There is a danger in seeing employees as disposable commodities who can be tossed aside and replaced with ease. There are potential legal ramifications if an employee is removed because of discriminatory reasons. There is a danger that a business may be seen as unfair in its treatment of employees and, therefore, may be avoided by potential employment candidates. Also, there is the danger that current employees will become demoralized, less productive, or seek employment elsewhere.
So why was Jane terminated? She is attractive and well dressed, but she is not the svelte young thing that she was years ago. Was it because there was a desire to replace her with someone who is young, attractive, and does justice to a mini-skirt? Was it because she investigated allegations of sexual harassment in her workplace? Was it because there was a desire to hire someone who would work cheaper? She will never know, but the person who ordered her termination does.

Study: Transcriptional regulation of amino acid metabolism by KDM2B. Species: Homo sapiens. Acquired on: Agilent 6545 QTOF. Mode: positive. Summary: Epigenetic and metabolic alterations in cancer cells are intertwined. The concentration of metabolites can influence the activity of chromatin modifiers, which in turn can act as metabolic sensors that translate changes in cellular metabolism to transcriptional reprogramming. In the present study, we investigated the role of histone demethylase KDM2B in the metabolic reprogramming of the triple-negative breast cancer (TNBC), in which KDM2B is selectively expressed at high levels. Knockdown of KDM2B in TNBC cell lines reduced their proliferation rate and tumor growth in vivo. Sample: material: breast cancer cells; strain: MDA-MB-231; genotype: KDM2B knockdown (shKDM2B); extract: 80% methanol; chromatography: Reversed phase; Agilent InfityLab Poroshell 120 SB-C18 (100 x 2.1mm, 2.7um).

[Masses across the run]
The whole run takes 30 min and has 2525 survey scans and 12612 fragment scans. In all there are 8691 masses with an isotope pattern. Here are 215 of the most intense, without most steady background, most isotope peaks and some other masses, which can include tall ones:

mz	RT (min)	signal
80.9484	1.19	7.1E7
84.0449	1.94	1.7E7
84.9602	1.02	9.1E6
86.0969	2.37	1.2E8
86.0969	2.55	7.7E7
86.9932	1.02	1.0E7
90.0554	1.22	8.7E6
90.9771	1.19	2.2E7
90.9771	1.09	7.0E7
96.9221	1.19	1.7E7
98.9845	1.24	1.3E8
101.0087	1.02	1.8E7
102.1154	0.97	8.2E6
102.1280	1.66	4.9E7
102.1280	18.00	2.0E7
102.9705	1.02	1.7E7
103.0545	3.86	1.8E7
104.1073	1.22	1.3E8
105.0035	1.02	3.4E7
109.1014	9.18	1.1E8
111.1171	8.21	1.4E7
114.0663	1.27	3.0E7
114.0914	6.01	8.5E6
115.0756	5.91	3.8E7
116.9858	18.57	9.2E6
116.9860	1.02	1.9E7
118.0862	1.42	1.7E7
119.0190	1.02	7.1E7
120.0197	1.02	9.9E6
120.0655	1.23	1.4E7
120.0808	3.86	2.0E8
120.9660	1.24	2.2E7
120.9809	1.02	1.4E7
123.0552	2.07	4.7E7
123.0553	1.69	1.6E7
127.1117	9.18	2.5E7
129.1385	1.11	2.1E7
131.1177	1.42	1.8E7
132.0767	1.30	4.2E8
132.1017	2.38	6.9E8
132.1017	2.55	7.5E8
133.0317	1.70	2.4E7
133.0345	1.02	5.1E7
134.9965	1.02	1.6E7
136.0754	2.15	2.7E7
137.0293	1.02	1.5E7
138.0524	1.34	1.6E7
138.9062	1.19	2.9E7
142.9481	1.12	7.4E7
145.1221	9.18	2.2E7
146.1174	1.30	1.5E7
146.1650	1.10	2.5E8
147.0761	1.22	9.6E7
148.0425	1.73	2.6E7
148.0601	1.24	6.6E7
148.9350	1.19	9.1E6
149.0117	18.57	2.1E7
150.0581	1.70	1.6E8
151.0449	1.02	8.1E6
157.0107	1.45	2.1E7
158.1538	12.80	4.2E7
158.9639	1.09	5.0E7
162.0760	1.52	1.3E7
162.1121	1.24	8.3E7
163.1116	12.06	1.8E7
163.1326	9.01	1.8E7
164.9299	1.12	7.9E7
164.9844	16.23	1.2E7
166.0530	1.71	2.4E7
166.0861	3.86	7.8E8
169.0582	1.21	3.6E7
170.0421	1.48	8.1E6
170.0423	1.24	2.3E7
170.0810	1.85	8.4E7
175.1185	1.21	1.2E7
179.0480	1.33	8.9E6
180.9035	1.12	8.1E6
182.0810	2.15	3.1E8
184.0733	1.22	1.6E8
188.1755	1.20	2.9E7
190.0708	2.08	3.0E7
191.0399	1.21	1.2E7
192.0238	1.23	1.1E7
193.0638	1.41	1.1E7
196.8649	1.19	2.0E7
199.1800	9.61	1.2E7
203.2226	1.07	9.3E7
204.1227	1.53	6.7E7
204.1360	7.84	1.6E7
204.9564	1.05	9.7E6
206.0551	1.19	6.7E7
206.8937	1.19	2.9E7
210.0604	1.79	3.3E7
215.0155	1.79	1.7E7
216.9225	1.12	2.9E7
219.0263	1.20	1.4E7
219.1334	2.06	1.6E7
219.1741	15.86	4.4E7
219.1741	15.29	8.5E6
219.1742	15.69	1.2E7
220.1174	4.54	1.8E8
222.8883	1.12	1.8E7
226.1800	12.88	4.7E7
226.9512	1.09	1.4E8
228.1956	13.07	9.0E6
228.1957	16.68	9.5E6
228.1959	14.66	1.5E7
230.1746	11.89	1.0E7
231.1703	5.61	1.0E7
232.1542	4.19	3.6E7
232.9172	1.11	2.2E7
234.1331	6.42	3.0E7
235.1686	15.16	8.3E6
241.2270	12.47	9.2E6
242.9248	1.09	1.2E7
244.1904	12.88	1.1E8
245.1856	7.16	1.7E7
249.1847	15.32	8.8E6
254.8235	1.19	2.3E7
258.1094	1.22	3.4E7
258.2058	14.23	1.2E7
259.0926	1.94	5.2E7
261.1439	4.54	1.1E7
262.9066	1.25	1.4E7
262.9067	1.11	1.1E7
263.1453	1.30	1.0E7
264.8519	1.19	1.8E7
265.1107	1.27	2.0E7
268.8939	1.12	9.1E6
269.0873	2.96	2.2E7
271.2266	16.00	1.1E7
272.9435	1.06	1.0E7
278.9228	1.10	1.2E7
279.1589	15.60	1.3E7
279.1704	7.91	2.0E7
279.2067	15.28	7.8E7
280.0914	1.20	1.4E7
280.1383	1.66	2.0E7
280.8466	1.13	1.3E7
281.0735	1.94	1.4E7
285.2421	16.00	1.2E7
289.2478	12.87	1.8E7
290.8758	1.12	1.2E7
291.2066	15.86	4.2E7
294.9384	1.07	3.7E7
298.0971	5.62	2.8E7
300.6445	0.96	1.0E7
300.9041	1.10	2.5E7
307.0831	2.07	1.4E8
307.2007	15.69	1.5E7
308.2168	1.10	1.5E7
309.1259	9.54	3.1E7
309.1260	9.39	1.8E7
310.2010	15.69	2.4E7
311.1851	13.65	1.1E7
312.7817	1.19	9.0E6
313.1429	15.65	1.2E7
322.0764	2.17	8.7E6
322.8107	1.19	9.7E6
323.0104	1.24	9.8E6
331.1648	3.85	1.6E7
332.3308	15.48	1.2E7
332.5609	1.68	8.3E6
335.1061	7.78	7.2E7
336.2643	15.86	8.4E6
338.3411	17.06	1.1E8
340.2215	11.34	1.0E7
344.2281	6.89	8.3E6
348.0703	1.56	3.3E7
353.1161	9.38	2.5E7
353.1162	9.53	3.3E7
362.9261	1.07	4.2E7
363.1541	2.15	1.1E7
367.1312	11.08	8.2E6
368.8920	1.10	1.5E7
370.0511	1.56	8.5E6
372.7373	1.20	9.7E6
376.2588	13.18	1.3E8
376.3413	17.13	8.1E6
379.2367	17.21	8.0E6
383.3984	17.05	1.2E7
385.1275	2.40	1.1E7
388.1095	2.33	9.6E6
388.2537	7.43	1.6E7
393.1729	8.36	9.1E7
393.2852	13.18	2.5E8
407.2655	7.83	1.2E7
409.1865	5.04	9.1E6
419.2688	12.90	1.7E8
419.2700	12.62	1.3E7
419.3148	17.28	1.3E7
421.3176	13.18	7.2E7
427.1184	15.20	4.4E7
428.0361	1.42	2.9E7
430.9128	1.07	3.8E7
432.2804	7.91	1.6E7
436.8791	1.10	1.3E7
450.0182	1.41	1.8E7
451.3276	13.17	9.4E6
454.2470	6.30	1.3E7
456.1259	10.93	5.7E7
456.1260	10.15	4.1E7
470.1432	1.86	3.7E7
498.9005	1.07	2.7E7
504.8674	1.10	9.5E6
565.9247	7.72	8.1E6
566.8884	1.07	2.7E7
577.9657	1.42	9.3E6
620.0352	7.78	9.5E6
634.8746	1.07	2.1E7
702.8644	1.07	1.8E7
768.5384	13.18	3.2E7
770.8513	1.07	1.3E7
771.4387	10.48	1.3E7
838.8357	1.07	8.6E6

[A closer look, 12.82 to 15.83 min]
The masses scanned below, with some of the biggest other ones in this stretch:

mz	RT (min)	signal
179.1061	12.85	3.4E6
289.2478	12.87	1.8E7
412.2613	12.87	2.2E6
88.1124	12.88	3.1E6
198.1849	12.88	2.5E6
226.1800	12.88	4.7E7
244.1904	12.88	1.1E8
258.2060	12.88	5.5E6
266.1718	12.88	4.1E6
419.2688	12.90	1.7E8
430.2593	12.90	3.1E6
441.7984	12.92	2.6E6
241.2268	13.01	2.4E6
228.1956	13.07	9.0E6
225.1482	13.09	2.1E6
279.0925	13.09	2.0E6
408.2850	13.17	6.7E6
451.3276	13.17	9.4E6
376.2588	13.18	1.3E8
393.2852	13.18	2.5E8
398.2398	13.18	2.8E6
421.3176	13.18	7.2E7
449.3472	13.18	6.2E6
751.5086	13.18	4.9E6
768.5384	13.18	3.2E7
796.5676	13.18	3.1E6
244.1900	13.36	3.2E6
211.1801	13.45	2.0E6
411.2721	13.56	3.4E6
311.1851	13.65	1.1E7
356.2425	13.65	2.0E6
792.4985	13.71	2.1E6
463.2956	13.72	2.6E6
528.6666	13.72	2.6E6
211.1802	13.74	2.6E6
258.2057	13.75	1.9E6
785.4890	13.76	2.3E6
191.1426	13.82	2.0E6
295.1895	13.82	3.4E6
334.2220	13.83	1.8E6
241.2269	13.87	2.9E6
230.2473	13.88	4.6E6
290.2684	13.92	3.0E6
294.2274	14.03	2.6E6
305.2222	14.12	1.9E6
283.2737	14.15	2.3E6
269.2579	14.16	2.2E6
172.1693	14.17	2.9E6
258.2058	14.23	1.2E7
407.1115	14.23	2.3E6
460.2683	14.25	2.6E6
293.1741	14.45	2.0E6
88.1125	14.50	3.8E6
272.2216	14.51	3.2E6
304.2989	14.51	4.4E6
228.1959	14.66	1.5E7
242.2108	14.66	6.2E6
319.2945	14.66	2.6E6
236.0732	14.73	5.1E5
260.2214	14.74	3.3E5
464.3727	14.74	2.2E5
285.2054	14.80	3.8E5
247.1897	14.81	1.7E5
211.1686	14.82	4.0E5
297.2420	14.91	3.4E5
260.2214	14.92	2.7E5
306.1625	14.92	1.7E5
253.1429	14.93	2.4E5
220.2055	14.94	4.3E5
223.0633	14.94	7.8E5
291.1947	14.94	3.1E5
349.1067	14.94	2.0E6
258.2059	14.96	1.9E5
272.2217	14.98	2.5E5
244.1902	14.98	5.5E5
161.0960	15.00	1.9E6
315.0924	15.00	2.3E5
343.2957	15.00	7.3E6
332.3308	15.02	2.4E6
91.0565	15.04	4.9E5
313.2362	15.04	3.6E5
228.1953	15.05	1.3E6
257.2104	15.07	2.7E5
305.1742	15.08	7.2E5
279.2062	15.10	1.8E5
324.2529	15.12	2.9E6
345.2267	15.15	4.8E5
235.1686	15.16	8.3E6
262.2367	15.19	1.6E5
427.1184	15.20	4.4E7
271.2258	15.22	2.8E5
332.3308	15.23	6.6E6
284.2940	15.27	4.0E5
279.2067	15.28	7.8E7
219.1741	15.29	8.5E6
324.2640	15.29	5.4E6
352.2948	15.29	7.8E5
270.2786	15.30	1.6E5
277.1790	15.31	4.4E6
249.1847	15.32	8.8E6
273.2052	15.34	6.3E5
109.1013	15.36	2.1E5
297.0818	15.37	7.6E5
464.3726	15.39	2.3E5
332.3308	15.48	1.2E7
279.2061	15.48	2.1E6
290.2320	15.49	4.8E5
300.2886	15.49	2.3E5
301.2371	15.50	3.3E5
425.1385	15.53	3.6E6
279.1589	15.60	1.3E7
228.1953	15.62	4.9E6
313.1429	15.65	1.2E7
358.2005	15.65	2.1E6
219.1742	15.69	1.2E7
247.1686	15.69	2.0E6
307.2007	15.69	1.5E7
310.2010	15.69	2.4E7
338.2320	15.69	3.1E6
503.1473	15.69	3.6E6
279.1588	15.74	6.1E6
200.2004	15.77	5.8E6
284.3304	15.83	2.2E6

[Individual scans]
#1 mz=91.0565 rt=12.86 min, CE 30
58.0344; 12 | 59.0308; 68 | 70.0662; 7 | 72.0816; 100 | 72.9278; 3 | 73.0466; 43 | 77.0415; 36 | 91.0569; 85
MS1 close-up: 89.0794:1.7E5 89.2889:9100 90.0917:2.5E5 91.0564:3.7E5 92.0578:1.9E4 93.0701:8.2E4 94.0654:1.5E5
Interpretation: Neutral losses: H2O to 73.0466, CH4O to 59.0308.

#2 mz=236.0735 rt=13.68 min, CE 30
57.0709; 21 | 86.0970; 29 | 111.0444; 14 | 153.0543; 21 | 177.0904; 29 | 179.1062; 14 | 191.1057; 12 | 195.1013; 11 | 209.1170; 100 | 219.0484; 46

The story does not end there for Jane. It also does not end there for the management team who seemed to so easily dispose of an employee who had willingly taken on assignments and extra duties. The loyalty that Jane felt for the company and for her immediate supervisor was very apparent as she related with pride the growth that the company was experiencing, and her admiration for her immediate supervisor who had risen through the ranks within the organization. However, it seems that her loyalty was not reciprocated.